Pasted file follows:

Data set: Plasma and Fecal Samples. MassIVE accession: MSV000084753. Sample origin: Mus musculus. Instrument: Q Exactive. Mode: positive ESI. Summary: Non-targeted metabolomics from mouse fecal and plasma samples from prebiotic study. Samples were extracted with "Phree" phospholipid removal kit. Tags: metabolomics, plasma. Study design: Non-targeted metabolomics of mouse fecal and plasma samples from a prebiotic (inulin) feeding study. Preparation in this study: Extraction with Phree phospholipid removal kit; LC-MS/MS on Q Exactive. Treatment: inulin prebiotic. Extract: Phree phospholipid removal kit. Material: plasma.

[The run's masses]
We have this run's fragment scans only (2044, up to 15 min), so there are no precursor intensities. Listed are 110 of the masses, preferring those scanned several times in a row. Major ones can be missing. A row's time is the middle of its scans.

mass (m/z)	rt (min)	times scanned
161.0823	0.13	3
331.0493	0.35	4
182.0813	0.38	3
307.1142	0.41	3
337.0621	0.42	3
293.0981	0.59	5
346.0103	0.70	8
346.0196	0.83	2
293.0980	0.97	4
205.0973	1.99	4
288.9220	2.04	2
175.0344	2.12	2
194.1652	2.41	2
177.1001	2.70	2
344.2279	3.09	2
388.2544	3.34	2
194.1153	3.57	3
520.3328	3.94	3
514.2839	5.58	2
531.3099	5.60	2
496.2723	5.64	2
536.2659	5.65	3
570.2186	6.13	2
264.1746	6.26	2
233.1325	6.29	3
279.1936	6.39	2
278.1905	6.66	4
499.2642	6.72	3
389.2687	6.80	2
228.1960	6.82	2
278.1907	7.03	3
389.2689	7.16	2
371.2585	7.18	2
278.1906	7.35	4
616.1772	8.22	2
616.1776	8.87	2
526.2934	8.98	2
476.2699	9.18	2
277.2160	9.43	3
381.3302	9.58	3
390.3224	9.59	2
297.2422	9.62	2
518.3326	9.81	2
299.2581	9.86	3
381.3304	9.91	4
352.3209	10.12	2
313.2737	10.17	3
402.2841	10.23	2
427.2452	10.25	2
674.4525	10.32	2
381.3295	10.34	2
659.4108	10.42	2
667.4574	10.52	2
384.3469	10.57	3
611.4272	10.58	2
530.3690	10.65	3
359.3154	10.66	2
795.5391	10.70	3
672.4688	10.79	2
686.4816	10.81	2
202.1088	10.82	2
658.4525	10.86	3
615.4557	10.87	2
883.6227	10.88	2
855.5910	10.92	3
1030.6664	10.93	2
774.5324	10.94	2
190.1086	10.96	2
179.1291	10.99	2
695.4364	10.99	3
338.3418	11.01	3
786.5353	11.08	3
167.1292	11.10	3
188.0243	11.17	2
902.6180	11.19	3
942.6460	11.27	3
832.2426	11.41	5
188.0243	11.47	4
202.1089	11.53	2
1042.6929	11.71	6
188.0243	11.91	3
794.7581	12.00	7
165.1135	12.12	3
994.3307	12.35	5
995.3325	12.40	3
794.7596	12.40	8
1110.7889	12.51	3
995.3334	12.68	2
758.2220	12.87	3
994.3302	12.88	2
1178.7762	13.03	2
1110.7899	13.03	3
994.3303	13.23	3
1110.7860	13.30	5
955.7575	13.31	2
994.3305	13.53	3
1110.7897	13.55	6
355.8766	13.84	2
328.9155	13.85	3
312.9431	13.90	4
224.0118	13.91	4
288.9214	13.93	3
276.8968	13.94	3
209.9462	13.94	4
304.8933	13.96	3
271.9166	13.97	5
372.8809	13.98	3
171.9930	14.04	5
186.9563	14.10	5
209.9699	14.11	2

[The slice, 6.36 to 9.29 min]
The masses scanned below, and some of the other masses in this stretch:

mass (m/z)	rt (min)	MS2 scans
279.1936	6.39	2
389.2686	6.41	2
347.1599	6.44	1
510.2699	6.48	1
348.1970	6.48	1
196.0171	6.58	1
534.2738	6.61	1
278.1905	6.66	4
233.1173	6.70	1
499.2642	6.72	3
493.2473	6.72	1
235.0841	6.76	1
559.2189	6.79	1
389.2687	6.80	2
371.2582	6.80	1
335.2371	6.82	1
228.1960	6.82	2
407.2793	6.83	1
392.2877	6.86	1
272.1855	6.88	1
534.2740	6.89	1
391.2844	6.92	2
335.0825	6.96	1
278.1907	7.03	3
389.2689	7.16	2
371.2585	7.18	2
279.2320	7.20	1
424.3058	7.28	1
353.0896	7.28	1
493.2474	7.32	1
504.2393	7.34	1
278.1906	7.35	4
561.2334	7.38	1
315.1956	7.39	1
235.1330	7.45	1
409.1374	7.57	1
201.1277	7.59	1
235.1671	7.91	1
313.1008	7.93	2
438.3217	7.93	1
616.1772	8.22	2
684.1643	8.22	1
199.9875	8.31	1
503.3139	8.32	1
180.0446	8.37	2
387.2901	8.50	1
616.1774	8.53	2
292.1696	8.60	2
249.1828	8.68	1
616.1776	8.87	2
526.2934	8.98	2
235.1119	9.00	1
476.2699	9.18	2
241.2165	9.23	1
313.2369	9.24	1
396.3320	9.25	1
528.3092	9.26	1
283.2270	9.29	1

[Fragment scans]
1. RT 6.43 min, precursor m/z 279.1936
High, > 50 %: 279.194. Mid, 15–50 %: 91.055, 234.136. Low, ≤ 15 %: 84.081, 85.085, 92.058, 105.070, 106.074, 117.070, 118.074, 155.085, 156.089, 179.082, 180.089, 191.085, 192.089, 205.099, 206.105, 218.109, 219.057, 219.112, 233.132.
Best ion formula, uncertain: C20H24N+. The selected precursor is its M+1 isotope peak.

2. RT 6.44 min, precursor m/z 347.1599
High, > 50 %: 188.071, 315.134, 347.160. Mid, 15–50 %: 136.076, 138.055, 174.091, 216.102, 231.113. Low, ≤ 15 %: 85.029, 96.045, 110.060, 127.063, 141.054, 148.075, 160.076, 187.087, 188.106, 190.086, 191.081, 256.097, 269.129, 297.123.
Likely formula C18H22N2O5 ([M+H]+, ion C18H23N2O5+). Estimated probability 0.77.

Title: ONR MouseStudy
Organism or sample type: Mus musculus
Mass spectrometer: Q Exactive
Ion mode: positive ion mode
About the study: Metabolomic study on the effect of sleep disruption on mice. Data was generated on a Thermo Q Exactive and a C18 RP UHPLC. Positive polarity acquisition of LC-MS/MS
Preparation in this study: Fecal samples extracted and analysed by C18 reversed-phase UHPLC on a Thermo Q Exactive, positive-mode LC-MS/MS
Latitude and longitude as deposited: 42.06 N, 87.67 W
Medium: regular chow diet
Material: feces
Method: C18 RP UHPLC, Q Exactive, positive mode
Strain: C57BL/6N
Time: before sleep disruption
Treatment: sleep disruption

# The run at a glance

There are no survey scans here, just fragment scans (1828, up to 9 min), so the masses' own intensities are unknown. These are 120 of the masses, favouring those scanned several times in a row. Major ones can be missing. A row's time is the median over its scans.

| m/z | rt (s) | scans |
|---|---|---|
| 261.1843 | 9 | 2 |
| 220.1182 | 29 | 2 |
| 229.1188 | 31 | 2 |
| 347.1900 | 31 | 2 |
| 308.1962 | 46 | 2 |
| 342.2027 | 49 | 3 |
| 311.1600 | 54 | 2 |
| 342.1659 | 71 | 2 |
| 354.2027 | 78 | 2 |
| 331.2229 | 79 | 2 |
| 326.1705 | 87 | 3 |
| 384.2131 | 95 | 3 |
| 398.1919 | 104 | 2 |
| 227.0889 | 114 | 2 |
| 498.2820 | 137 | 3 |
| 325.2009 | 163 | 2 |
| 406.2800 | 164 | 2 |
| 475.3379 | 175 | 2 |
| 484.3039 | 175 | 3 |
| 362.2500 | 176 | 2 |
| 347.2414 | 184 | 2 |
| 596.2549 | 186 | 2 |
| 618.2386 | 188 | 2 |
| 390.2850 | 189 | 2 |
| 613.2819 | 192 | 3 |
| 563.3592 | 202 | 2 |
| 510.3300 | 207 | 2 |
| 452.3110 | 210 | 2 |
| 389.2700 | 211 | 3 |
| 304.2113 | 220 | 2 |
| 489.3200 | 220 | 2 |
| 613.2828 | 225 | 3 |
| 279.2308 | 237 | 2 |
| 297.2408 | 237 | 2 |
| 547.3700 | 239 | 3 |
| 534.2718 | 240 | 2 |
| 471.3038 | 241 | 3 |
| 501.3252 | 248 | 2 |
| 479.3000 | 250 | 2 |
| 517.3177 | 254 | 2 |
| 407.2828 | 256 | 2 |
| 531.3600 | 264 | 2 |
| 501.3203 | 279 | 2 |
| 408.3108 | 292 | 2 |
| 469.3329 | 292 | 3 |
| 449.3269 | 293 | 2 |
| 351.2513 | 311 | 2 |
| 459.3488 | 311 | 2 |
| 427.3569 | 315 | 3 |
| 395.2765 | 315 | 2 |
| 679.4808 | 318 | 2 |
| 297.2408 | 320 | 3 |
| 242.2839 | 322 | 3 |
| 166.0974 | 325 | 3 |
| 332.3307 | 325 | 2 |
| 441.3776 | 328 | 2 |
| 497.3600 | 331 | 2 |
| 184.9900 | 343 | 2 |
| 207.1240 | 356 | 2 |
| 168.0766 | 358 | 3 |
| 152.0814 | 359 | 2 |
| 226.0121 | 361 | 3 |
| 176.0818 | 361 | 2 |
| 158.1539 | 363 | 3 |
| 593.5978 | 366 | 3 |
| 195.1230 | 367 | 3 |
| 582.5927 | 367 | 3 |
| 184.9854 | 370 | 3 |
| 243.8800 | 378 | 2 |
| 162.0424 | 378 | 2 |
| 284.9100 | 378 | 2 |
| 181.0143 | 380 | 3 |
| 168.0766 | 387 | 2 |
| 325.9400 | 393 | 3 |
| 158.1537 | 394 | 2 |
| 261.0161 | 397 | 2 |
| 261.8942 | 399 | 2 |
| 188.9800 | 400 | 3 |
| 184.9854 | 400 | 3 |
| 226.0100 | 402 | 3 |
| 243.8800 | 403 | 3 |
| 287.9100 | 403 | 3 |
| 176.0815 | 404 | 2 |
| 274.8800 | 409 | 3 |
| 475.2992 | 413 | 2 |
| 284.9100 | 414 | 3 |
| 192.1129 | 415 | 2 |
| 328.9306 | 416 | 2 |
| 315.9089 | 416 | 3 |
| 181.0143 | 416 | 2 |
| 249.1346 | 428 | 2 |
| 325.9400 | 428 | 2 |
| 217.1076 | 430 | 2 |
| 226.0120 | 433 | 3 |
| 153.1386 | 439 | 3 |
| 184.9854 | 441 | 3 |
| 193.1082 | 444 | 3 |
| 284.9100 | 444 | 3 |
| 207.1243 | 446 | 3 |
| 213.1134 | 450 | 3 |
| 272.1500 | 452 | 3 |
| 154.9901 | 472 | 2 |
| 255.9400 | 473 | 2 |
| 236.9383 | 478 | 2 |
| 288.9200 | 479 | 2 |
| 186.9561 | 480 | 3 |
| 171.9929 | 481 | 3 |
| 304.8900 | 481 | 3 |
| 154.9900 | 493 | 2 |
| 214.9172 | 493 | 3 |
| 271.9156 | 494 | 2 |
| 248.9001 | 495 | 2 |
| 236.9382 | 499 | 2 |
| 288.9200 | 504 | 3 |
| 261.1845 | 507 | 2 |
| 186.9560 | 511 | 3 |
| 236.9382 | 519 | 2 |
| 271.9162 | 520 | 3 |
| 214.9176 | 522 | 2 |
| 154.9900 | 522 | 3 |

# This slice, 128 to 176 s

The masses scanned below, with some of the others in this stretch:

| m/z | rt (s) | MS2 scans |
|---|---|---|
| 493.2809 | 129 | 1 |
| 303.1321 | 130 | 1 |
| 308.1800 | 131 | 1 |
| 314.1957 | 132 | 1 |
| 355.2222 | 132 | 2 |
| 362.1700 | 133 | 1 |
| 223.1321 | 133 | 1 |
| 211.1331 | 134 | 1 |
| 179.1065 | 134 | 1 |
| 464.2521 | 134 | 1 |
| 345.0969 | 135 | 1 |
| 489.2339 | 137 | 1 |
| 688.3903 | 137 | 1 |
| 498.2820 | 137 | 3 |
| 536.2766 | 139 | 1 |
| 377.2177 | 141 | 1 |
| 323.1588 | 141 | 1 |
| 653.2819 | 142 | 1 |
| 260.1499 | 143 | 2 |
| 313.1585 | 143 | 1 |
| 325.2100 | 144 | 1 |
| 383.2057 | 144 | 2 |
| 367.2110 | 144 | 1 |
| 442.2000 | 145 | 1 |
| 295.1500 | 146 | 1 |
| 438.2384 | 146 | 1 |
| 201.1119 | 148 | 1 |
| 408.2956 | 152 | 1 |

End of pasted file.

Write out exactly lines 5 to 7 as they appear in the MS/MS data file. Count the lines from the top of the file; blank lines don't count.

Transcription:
161.0823	0.13	3
331.0493	0.35	4
182.0813	0.38	3